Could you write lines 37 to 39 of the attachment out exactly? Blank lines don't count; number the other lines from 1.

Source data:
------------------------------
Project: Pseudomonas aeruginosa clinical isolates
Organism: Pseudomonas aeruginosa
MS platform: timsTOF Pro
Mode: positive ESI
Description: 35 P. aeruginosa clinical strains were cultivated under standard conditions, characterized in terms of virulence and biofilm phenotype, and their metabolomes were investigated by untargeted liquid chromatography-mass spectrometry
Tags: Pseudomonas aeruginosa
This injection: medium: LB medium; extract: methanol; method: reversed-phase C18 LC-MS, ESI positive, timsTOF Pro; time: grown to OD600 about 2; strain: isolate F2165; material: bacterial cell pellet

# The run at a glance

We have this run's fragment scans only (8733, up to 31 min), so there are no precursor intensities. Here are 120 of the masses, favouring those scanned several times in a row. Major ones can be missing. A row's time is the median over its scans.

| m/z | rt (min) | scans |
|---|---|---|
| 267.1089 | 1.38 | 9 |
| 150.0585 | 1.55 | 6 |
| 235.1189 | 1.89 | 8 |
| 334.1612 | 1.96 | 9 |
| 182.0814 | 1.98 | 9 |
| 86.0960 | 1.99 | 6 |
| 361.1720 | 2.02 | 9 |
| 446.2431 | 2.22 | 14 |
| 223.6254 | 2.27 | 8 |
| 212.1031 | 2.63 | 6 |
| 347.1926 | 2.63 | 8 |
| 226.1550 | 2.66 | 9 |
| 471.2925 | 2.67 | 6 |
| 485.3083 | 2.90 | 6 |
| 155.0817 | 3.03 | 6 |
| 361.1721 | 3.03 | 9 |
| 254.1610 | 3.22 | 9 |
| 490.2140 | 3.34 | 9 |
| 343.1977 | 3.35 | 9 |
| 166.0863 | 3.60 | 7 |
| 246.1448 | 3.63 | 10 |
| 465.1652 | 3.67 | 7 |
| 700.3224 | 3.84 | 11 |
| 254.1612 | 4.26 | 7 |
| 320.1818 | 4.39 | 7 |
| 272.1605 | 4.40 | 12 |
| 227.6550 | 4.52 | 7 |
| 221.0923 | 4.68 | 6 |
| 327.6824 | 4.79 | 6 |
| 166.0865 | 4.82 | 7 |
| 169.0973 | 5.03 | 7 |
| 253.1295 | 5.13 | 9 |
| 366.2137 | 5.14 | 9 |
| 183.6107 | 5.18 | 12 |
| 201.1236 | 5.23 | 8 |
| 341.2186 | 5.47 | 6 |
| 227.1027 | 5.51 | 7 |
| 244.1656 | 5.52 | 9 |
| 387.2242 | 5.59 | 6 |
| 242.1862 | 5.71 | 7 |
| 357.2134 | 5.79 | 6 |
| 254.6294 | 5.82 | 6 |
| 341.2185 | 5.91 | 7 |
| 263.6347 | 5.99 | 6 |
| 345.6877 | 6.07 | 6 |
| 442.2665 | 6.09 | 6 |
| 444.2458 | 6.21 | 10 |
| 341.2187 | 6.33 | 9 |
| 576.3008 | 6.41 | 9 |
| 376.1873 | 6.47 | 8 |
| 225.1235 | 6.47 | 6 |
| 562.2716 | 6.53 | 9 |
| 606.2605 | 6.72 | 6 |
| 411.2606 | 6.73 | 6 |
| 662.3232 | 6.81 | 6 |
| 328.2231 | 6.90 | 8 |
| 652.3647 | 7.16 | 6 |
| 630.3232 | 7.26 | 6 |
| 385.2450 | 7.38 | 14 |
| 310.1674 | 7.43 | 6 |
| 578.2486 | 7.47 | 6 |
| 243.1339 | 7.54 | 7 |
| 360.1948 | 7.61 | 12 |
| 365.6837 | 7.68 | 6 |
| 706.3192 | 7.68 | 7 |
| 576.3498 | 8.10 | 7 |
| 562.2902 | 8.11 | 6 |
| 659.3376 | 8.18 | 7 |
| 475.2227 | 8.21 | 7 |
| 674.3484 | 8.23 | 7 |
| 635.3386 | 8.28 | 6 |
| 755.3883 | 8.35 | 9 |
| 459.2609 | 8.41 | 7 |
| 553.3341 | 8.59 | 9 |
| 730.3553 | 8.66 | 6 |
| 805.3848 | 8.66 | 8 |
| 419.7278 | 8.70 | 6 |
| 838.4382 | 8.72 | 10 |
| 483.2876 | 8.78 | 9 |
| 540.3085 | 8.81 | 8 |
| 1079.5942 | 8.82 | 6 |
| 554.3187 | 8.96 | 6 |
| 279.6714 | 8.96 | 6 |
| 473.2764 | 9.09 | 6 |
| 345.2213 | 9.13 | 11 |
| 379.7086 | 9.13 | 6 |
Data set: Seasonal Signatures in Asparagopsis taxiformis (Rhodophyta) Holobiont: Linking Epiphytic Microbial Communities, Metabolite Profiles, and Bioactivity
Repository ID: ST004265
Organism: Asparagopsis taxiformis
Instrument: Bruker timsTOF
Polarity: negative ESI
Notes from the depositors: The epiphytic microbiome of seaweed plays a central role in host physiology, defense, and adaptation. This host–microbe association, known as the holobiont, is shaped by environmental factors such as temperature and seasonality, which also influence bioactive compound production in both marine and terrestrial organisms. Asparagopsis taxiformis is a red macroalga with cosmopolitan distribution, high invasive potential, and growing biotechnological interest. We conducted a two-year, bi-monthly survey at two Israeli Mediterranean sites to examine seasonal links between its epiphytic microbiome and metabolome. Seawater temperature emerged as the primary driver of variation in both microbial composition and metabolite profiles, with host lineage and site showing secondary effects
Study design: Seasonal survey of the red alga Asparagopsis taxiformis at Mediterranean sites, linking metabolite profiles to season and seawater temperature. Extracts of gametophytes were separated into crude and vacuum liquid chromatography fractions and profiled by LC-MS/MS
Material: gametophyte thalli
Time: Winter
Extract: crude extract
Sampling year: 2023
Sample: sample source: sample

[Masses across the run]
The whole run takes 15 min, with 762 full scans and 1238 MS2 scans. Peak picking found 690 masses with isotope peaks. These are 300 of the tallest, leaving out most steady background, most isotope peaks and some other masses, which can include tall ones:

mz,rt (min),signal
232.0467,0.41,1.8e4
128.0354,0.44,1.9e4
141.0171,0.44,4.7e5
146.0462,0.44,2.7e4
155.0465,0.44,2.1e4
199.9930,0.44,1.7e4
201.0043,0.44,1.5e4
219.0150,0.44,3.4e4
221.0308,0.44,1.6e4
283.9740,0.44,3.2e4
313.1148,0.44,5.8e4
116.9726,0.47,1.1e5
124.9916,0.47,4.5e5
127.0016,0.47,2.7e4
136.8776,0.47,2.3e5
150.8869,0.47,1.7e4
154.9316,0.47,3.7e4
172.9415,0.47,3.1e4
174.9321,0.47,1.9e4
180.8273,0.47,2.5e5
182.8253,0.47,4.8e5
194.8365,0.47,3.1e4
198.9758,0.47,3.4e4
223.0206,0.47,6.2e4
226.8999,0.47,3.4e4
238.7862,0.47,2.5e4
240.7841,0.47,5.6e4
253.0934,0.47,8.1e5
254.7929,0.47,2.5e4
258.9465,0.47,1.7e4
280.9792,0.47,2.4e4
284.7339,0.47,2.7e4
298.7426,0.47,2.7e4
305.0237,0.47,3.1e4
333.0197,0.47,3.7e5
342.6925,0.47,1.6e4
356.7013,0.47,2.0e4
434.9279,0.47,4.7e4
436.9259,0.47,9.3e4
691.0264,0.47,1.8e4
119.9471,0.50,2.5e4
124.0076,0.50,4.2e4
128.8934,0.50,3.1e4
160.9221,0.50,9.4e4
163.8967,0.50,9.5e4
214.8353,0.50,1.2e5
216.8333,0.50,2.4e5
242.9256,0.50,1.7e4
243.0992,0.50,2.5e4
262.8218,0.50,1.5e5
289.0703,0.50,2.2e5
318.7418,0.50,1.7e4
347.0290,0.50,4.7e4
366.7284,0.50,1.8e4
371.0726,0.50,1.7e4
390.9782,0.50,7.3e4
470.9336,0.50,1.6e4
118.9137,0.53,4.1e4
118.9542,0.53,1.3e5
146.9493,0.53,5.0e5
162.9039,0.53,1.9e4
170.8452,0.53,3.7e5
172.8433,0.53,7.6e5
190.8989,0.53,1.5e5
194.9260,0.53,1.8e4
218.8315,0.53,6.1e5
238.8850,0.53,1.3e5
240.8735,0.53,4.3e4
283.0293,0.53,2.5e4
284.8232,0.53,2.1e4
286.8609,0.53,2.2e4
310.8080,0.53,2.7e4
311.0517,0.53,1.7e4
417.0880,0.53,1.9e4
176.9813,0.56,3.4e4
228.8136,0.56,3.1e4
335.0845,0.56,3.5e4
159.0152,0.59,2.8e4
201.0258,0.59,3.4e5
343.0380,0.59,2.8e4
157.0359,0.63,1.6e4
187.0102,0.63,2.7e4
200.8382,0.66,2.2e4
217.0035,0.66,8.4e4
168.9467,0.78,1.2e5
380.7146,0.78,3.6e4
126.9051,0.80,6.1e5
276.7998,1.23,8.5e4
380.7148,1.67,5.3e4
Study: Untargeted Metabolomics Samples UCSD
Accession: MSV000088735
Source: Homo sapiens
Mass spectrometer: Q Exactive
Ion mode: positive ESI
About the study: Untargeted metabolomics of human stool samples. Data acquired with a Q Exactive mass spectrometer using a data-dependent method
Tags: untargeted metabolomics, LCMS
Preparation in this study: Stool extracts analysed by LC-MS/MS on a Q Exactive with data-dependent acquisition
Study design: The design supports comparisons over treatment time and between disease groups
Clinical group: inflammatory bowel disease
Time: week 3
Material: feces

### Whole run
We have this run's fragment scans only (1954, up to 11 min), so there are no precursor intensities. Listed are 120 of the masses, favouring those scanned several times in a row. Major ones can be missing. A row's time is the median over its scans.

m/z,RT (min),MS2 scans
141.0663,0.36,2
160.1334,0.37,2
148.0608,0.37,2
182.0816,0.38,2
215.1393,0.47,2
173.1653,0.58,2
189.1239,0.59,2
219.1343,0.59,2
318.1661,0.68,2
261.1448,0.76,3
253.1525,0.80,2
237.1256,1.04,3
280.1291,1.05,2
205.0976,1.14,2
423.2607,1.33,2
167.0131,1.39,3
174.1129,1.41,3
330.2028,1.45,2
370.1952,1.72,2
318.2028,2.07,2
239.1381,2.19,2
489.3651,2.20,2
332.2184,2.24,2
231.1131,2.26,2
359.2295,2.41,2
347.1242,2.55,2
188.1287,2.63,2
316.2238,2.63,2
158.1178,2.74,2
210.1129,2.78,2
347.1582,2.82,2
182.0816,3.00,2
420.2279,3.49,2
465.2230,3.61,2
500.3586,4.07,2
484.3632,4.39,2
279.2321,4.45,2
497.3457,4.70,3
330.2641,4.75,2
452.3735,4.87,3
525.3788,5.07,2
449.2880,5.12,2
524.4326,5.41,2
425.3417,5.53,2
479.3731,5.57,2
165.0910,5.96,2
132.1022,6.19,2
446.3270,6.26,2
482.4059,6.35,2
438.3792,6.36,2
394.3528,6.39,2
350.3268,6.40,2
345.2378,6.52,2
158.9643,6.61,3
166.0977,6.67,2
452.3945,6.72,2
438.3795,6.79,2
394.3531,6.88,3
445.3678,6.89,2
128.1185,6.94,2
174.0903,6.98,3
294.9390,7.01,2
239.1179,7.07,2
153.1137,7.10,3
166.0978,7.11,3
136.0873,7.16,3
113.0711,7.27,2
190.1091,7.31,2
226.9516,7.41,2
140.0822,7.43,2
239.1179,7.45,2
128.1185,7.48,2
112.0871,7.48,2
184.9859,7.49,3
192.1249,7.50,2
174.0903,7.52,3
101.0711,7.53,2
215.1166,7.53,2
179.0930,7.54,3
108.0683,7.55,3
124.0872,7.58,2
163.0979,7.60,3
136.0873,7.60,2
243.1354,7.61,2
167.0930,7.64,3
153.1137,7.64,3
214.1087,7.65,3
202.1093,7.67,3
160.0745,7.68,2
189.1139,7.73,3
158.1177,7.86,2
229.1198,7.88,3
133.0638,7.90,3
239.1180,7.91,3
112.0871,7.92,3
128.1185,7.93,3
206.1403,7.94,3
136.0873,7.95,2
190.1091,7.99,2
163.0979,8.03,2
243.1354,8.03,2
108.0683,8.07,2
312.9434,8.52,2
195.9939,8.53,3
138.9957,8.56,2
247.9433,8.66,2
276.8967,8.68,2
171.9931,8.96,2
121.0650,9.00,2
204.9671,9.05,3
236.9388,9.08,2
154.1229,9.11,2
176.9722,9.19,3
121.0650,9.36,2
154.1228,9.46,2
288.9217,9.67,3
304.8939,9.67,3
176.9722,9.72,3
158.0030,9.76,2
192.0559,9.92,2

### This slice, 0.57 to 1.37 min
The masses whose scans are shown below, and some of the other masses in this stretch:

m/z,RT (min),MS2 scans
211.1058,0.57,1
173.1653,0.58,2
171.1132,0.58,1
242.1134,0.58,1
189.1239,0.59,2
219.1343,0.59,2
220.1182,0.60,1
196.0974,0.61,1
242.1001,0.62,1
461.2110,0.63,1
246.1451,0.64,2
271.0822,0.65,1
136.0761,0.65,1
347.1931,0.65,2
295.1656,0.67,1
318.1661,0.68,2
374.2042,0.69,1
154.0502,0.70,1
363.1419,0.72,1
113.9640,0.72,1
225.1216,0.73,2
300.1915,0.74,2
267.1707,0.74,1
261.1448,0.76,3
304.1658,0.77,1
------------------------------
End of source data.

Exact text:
| 272.1605 | 4.40 | 12 |
| 227.6550 | 4.52 | 7 |
| 221.0923 | 4.68 | 6 |